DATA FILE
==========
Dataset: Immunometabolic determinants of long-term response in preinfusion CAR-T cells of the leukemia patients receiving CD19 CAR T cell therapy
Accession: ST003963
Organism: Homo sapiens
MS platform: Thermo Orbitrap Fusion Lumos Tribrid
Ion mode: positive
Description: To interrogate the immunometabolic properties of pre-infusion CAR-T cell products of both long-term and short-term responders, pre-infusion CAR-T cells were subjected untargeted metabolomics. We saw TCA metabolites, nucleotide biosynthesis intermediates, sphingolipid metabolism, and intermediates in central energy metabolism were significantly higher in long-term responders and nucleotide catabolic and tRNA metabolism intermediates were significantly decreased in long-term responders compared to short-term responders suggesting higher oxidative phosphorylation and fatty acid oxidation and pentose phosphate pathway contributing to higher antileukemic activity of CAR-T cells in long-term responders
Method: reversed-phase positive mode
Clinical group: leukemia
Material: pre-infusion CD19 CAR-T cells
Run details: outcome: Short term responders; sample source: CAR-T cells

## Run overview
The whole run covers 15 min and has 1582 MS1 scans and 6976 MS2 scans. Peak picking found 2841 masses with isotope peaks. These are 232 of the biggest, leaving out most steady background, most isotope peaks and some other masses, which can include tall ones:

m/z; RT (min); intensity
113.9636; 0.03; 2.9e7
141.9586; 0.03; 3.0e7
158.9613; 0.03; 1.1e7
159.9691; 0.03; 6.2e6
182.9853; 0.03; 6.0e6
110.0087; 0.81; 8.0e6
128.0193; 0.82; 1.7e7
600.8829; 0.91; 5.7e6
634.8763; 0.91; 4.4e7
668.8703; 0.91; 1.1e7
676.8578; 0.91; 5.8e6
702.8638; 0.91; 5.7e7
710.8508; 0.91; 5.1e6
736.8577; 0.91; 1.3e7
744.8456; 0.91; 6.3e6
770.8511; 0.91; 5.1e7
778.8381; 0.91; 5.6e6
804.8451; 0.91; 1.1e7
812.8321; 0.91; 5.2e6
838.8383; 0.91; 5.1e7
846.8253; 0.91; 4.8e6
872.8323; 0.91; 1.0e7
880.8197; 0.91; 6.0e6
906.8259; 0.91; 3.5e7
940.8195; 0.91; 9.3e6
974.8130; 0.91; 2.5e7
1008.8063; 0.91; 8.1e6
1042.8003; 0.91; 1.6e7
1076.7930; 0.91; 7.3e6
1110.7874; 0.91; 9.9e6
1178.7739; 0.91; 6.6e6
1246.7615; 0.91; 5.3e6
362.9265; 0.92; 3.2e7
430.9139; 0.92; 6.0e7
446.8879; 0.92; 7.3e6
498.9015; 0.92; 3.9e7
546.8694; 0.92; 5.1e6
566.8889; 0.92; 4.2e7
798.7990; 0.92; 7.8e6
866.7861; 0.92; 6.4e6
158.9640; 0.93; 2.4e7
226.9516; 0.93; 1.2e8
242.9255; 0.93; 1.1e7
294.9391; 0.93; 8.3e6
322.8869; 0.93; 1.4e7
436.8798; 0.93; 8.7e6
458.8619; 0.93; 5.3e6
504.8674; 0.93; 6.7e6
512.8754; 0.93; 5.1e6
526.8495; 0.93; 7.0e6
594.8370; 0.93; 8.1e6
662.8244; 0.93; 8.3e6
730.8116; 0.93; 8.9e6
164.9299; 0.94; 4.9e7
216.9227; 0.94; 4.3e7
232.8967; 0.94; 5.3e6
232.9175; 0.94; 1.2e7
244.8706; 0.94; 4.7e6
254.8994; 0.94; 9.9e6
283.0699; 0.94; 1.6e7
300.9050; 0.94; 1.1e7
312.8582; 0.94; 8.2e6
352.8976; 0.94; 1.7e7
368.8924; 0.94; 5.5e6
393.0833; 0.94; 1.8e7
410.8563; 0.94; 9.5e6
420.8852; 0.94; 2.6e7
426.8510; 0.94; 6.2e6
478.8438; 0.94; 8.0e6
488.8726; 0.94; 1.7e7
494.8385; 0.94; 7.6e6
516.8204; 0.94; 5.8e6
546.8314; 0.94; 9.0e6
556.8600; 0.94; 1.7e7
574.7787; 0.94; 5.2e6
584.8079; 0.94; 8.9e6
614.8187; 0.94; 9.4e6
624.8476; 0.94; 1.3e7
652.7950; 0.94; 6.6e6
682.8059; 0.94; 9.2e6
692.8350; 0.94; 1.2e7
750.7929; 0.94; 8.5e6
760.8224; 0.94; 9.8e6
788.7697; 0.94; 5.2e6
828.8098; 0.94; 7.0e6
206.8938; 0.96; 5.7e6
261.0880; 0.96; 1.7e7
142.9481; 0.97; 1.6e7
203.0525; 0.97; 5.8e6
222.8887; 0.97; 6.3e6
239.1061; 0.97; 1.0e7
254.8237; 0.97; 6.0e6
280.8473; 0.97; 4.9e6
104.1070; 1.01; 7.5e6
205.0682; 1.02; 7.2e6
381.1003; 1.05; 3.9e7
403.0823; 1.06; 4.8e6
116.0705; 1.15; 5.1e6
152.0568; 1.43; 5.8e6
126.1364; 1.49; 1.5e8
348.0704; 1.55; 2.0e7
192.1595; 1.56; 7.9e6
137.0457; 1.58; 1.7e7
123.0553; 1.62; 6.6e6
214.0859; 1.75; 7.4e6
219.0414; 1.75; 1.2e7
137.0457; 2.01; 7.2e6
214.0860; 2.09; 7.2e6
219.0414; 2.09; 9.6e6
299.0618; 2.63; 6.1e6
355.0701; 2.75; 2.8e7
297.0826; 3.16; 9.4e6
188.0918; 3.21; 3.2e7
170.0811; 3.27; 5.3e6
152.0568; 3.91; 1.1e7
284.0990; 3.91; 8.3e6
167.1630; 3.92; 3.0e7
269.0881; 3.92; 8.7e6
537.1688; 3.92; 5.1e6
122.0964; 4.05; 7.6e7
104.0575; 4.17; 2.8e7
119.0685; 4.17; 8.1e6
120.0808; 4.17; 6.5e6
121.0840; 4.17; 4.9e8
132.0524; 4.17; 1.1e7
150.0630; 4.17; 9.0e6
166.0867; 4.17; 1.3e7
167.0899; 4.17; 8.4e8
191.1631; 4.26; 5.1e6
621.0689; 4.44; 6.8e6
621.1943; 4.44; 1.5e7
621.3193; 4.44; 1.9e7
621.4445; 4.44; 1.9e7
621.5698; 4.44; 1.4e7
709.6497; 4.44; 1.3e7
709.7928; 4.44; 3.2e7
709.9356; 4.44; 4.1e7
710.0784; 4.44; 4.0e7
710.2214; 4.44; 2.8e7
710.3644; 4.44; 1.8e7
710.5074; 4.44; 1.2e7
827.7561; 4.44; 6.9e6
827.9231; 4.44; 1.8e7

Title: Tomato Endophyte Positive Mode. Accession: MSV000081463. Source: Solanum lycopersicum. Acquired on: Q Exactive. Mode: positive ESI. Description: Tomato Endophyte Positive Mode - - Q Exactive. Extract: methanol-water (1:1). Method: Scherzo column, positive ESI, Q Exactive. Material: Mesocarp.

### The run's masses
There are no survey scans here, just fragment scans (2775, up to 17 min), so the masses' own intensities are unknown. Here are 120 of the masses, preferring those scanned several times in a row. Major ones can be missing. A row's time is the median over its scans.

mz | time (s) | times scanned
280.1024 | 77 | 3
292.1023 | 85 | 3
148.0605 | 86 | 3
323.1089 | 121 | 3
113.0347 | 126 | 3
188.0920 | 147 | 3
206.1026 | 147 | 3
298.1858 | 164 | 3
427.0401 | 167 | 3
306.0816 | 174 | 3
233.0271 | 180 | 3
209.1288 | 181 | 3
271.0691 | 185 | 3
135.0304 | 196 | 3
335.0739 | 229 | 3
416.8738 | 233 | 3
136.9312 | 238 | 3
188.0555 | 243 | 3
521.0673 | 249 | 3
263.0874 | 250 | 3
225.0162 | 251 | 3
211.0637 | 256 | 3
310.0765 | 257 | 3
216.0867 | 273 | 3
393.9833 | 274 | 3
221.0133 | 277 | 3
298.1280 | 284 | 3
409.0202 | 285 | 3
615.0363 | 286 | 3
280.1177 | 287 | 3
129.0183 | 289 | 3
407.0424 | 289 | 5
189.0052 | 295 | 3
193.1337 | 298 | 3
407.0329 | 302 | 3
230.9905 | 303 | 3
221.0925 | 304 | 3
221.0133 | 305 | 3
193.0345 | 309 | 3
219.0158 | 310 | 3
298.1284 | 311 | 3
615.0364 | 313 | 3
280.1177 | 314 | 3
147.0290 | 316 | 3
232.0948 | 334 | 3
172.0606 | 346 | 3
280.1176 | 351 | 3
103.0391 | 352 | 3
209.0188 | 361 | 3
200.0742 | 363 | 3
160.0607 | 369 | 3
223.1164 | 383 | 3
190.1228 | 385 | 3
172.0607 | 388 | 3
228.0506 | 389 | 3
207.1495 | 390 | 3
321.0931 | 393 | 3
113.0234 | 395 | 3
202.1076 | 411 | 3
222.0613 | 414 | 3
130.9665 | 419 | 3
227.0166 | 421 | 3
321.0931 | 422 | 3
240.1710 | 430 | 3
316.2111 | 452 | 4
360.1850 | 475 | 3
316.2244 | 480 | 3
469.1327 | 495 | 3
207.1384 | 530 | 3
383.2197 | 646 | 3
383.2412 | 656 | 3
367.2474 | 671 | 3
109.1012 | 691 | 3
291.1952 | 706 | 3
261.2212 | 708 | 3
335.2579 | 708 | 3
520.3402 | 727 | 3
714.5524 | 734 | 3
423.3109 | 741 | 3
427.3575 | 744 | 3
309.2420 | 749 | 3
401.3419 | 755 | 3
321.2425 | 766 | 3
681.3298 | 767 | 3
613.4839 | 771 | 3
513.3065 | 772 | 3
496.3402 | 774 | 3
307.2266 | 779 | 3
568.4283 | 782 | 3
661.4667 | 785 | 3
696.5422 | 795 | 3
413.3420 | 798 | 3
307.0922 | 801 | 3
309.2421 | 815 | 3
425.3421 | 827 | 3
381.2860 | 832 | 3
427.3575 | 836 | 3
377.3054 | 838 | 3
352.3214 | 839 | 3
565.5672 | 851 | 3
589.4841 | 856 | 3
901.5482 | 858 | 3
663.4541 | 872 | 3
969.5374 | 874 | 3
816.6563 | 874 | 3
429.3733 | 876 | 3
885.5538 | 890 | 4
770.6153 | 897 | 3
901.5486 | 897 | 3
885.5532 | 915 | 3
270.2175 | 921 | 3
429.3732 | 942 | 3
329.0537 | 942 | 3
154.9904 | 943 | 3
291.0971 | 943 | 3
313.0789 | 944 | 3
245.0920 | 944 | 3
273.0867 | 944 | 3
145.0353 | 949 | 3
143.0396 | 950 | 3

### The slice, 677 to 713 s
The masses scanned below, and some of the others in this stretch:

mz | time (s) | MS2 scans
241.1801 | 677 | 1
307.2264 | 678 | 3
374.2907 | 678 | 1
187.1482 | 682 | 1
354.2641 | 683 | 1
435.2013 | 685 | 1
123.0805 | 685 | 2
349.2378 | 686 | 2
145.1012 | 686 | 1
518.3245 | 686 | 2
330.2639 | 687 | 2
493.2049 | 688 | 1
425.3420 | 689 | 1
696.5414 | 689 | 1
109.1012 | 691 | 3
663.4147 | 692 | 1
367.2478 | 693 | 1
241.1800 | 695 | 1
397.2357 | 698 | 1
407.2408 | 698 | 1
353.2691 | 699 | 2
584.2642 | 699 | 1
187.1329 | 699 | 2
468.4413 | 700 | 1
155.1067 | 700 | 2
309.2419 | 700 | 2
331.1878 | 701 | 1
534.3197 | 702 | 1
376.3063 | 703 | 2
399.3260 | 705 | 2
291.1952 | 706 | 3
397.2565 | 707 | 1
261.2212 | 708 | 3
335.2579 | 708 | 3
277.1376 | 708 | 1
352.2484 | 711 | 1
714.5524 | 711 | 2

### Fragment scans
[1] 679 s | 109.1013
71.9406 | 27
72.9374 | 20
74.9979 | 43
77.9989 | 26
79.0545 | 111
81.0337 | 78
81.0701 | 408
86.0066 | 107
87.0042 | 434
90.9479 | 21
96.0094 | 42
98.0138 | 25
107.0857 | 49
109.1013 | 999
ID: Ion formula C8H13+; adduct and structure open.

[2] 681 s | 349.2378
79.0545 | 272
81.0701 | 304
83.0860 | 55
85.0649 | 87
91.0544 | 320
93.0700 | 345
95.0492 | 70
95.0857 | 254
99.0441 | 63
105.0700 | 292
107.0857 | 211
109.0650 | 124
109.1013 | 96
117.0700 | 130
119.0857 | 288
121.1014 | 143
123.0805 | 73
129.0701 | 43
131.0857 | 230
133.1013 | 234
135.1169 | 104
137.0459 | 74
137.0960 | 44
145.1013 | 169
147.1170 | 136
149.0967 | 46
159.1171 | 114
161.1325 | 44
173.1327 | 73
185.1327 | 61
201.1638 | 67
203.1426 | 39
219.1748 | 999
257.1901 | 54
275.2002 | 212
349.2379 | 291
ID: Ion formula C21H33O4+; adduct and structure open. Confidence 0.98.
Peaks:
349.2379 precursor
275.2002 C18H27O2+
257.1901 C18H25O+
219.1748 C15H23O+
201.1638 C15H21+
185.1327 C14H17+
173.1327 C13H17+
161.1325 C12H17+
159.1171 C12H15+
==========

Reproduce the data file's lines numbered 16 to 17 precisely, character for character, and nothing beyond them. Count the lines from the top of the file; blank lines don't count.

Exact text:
158.9613; 0.03; 1.1e7
159.9691; 0.03; 6.2e6